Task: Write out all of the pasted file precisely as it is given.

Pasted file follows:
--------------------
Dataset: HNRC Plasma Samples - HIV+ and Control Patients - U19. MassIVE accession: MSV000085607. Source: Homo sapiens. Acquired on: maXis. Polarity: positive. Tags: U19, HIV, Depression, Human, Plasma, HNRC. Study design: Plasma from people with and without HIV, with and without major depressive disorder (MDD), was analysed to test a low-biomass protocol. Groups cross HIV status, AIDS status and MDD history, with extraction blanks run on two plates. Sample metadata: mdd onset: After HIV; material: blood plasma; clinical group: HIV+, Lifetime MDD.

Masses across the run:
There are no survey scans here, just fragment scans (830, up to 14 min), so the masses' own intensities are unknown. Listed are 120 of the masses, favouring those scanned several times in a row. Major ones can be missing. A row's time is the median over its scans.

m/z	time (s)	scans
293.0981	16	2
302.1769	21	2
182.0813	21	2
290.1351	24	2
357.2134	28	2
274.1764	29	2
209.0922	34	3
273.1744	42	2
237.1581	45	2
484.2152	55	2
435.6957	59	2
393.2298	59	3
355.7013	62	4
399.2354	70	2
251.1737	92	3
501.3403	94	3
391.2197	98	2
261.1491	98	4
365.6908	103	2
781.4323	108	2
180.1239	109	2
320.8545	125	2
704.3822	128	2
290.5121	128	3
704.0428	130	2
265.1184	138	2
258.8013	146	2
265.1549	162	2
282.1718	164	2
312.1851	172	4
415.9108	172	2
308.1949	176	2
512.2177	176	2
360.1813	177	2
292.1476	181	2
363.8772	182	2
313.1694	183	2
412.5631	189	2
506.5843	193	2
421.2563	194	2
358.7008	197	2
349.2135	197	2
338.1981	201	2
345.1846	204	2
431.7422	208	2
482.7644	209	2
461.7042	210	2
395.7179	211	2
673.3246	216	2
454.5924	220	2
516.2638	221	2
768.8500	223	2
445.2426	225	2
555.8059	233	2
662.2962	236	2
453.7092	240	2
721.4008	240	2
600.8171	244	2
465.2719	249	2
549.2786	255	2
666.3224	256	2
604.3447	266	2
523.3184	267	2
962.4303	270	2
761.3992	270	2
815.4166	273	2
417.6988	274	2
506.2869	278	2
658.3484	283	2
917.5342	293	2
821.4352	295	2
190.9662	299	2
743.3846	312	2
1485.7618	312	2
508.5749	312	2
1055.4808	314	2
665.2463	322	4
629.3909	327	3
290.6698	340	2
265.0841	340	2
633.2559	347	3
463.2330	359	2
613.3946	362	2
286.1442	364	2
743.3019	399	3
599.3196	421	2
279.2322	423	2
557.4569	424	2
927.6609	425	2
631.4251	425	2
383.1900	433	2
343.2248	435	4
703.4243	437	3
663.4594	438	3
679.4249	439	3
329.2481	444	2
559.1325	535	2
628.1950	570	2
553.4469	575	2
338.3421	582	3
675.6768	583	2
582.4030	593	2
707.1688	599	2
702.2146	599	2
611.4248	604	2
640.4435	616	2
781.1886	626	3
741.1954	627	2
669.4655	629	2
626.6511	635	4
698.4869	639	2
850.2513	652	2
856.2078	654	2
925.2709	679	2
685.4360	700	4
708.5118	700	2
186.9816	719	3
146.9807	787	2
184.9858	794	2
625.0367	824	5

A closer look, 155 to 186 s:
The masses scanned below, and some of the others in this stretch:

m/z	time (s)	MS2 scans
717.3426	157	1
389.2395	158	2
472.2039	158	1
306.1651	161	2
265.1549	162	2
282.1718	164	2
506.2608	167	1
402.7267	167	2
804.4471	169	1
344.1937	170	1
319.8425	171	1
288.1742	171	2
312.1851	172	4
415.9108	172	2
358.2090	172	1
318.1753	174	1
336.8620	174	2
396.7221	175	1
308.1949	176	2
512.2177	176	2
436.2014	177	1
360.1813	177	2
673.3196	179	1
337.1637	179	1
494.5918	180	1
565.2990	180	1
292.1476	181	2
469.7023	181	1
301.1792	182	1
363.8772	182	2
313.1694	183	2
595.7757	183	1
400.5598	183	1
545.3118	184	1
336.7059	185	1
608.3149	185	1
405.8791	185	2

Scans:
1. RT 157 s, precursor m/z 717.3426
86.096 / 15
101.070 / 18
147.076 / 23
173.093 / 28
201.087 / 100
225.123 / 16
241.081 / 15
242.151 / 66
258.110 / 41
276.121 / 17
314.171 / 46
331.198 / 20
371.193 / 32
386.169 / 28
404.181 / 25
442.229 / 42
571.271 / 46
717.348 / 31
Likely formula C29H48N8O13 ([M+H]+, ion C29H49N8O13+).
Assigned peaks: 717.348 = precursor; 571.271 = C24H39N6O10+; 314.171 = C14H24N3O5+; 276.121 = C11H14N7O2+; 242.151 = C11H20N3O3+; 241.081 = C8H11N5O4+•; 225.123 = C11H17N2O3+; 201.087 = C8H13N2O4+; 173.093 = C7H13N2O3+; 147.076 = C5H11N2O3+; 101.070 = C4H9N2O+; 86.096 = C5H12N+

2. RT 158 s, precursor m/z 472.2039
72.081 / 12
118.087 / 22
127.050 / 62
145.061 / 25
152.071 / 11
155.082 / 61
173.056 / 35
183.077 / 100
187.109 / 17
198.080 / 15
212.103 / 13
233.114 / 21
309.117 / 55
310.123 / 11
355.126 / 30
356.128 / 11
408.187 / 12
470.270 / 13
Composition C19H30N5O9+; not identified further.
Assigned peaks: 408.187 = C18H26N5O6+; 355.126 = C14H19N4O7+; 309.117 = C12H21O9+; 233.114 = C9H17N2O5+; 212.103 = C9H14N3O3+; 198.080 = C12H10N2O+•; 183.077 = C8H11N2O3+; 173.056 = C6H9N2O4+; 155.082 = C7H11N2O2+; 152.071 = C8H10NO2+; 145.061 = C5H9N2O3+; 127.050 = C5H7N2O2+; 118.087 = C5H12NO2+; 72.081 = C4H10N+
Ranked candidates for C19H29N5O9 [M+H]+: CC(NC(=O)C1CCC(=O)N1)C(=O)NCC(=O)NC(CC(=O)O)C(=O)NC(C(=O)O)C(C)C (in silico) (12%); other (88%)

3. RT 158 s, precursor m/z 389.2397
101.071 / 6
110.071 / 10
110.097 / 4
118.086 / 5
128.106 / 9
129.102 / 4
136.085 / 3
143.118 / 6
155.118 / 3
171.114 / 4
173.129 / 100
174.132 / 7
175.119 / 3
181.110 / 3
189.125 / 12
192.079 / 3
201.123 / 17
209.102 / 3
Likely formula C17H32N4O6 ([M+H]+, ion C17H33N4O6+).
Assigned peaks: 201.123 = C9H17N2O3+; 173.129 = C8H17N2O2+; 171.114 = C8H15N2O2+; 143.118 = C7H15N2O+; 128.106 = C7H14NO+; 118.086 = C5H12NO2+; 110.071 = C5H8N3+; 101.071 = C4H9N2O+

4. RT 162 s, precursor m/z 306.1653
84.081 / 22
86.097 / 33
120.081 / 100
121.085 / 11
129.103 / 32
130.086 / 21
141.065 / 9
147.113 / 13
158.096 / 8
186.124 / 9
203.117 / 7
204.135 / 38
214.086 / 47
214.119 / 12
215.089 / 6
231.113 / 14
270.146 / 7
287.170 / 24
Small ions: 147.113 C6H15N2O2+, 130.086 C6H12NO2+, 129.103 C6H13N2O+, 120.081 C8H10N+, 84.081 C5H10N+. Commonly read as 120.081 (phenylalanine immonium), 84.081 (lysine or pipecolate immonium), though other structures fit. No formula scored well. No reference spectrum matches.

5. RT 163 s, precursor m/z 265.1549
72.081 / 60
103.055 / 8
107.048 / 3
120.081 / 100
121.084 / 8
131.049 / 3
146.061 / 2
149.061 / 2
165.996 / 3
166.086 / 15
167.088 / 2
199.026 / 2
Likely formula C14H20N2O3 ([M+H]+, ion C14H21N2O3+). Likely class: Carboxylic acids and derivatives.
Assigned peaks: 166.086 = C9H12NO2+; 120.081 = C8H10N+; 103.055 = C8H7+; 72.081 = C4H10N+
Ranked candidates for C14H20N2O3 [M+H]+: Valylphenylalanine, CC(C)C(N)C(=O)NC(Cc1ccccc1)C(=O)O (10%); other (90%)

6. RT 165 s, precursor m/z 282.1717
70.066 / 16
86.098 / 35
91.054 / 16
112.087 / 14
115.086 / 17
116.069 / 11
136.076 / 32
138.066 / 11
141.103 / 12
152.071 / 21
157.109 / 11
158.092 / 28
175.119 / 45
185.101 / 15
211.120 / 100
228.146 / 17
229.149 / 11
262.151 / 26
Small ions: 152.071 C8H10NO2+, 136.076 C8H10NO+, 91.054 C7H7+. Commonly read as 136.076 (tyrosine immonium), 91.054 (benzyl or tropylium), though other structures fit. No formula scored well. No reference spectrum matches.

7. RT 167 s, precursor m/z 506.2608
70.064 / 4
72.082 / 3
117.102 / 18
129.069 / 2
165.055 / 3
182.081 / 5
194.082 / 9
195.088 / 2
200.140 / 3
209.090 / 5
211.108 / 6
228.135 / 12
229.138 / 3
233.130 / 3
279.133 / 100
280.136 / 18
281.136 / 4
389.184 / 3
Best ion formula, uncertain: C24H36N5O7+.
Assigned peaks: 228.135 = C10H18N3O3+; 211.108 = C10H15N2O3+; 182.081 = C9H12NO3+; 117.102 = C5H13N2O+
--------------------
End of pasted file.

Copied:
Dataset: HNRC Plasma Samples - HIV+ and Control Patients - U19. MassIVE accession: MSV000085607. Source: Homo sapiens. Acquired on: maXis. Polarity: positive. Tags: U19, HIV, Depression, Human, Plasma, HNRC. Study design: Plasma from people with and without HIV, with and without major depressive disorder (MDD), was analysed to test a low-biomass protocol. Groups cross HIV status, AIDS status and MDD history, with extraction blanks run on two plates. Sample metadata: mdd onset: After HIV; material: blood plasma; clinical group: HIV+, Lifetime MDD.

Masses across the run:
There are no survey scans here, just fragment scans (830, up to 14 min), so the masses' own intensities are unknown. Listed are 120 of the masses, favouring those scanned several times in a row. Major ones can be missing. A row's time is the median over its scans.

m/z	time (s)	scans
293.0981	16	2
302.1769	21	2
182.0813	21	2
290.1351	24	2
357.2134	28	2
274.1764	29	2
209.0922	34	3
273.1744	42	2
237.1581	45	2
484.2152	55	2
435.6957	59	2
393.2298	59	3
355.7013	62	4
399.2354	70	2
251.1737	92	3
501.3403	94	3
391.2197	98	2
261.1491	98	4
365.6908	103	2
781.4323	108	2
180.1239	109	2
320.8545	125	2
704.3822	128	2
290.5121	128	3
704.0428	130	2
265.1184	138	2
258.8013	146	2
265.1549	162	2
282.1718	164	2
312.1851	172	4
415.9108	172	2
308.1949	176	2
512.2177	176	2
360.1813	177	2
292.1476	181	2
363.8772	182	2
313.1694	183	2
412.5631	189	2
506.5843	193	2
421.2563	194	2
358.7008	197	2
349.2135	197	2
338.1981	201	2
345.1846	204	2
431.7422	208	2
482.7644	209	2
461.7042	210	2
395.7179	211	2
673.3246	216	2
454.5924	220	2
516.2638	221	2
768.8500	223	2
445.2426	225	2
555.8059	233	2
662.2962	236	2
453.7092	240	2
721.4008	240	2
600.8171	244	2
465.2719	249	2
549.2786	255	2
666.3224	256	2
604.3447	266	2
523.3184	267	2
962.4303	270	2
761.3992	270	2
815.4166	273	2
417.6988	274	2
506.2869	278	2
658.3484	283	2
917.5342	293	2
821.4352	295	2
190.9662	299	2
743.3846	312	2
1485.7618	312	2
508.5749	312	2
1055.4808	314	2
665.2463	322	4
629.3909	327	3
290.6698	340	2
265.0841	340	2
633.2559	347	3
463.2330	359	2
613.3946	362	2
286.1442	364	2
743.3019	399	3
599.3196	421	2
279.2322	423	2
557.4569	424	2
927.6609	425	2
631.4251	425	2
383.1900	433	2
343.2248	435	4
703.4243	437	3
663.4594	438	3
679.4249	439	3
329.2481	444	2
559.1325	535	2
628.1950	570	2
553.4469	575	2
338.3421	582	3
675.6768	583	2
582.4030	593	2
707.1688	599	2
702.2146	599	2
611.4248	604	2
640.4435	616	2
781.1886	626	3
741.1954	627	2
669.4655	629	2
626.6511	635	4
698.4869	639	2
850.2513	652	2
856.2078	654	2
925.2709	679	2
685.4360	700	4
708.5118	700	2
186.9816	719	3
146.9807	787	2
184.9858	794	2
625.0367	824	5

A closer look, 155 to 186 s:
The masses scanned below, and some of the others in this stretch:

m/z	time (s)	MS2 scans
717.3426	157	1
389.2395	158	2
472.2039	158	1
306.1651	161	2
265.1549	162	2
282.1718	164	2
506.2608	167	1
402.7267	167	2
804.4471	169	1
344.1937	170	1
319.8425	171	1
288.1742	171	2
312.1851	172	4
415.9108	172	2
358.2090	172	1
318.1753	174	1
336.8620	174	2
396.7221	175	1
308.1949	176	2
512.2177	176	2
436.2014	177	1
360.1813	177	2
673.3196	179	1
337.1637	179	1
494.5918	180	1
565.2990	180	1
292.1476	181	2
469.7023	181	1
301.1792	182	1
363.8772	182	2
313.1694	183	2
595.7757	183	1
400.5598	183	1
545.3118	184	1
336.7059	185	1
608.3149	185	1
405.8791	185	2

Scans:
1. RT 157 s, precursor m/z 717.3426
86.096 / 15
101.070 / 18
147.076 / 23
173.093 / 28
201.087 / 100
225.123 / 16
241.081 / 15
242.151 / 66
258.110 / 41
276.121 / 17
314.171 / 46
331.198 / 20
371.193 / 32
386.169 / 28
404.181 / 25
442.229 / 42
571.271 / 46
717.348 / 31
Likely formula C29H48N8O13 ([M+H]+, ion C29H49N8O13+).
Assigned peaks: 717.348 = precursor; 571.271 = C24H39N6O10+; 314.171 = C14H24N3O5+; 276.121 = C11H14N7O2+; 242.151 = C11H20N3O3+; 241.081 = C8H11N5O4+•; 225.123 = C11H17N2O3+; 201.087 = C8H13N2O4+; 173.093 = C7H13N2O3+; 147.076 = C5H11N2O3+; 101.070 = C4H9N2O+; 86.096 = C5H12N+

2. RT 158 s, precursor m/z 472.2039
72.081 / 12
118.087 / 22
127.050 / 62
145.061 / 25
152.071 / 11
155.082 / 61
173.056 / 35
183.077 / 100
187.109 / 17
198.080 / 15
212.103 / 13
233.114 / 21
309.117 / 55
310.123 / 11
355.126 / 30
356.128 / 11
408.187 / 12
470.270 / 13
Composition C19H30N5O9+; not identified further.
Assigned peaks: 408.187 = C18H26N5O6+; 355.126 = C14H19N4O7+; 309.117 = C12H21O9+; 233.114 = C9H17N2O5+; 212.103 = C9H14N3O3+; 198.080 = C12H10N2O+•; 183.077 = C8H11N2O3+; 173.056 = C6H9N2O4+; 155.082 = C7H11N2O2+; 152.071 = C8H10NO2+; 145.061 = C5H9N2O3+; 127.050 = C5H7N2O2+; 118.087 = C5H12NO2+; 72.081 = C4H10N+
Ranked candidates for C19H29N5O9 [M+H]+: CC(NC(=O)C1CCC(=O)N1)C(=O)NCC(=O)NC(CC(=O)O)C(=O)NC(C(=O)O)C(C)C (in silico) (12%); other (88%)

3. RT 158 s, precursor m/z 389.2397
101.071 / 6
110.071 / 10
110.097 / 4
118.086 / 5
128.106 / 9
129.102 / 4
136.085 / 3
143.118 / 6
155.118 / 3
171.114 / 4
173.129 / 100
174.132 / 7
175.119 / 3
181.110 / 3
189.125 / 12
192.079 / 3
201.123 / 17
209.102 / 3
Likely formula C17H32N4O6 ([M+H]+, ion C17H33N4O6+).
Assigned peaks: 201.123 = C9H17N2O3+; 173.129 = C8H17N2O2+; 171.114 = C8H15N2O2+; 143.118 = C7H15N2O+; 128.106 = C7H14NO+; 118.086 = C5H12NO2+; 110.071 = C5H8N3+; 101.071 = C4H9N2O+

4. RT 162 s, precursor m/z 306.1653
84.081 / 22
86.097 / 33
120.081 / 100
121.085 / 11
129.103 / 32
130.086 / 21
141.065 / 9
147.113 / 13
158.096 / 8
186.124 / 9
203.117 / 7
204.135 / 38
214.086 / 47
214.119 / 12
215.089 / 6
231.113 / 14
270.146 / 7
287.170 / 24
Small ions: 147.113 C6H15N2O2+, 130.086 C6H12NO2+, 129.103 C6H13N2O+, 120.081 C8H10N+, 84.081 C5H10N+. Commonly read as 120.081 (phenylalanine immonium), 84.081 (lysine or pipecolate immonium), though other structures fit. No formula scored well. No reference spectrum matches.

5. RT 163 s, precursor m/z 265.1549
72.081 / 60
103.055 / 8
107.048 / 3
120.081 / 100
121.084 / 8
131.049 / 3
146.061 / 2
149.061 / 2
165.996 / 3
166.086 / 15
167.088 / 2
199.026 / 2
Likely formula C14H20N2O3 ([M+H]+, ion C14H21N2O3+). Likely class: Carboxylic acids and derivatives.
Assigned peaks: 166.086 = C9H12NO2+; 120.081 = C8H10N+; 103.055 = C8H7+; 72.081 = C4H10N+
Ranked candidates for C14H20N2O3 [M+H]+: Valylphenylalanine, CC(C)C(N)C(=O)NC(Cc1ccccc1)C(=O)O (10%); other (90%)

6. RT 165 s, precursor m/z 282.1717
70.066 / 16
86.098 / 35
91.054 / 16
112.087 / 14
115.086 / 17
116.069 / 11
136.076 / 32
138.066 / 11
141.103 / 12
152.071 / 21
157.109 / 11
158.092 / 28
175.119 / 45
185.101 / 15
211.120 / 100
228.146 / 17
229.149 / 11
262.151 / 26
Small ions: 152.071 C8H10NO2+, 136.076 C8H10NO+, 91.054 C7H7+. Commonly read as 136.076 (tyrosine immonium), 91.054 (benzyl or tropylium), though other structures fit. No formula scored well. No reference spectrum matches.

7. RT 167 s, precursor m/z 506.2608
70.064 / 4
72.082 / 3
117.102 / 18
129.069 / 2
165.055 / 3
182.081 / 5
194.082 / 9
195.088 / 2
200.140 / 3
209.090 / 5
211.108 / 6
228.135 / 12
229.138 / 3
233.130 / 3
279.133 / 100
280.136 / 18
281.136 / 4
389.184 / 3
Best ion formula, uncertain: C24H36N5O7+.
Assigned peaks: 228.135 = C10H18N3O3+; 211.108 = C10H15N2O3+; 182.081 = C9H12NO3+; 117.102 = C5H13N2O+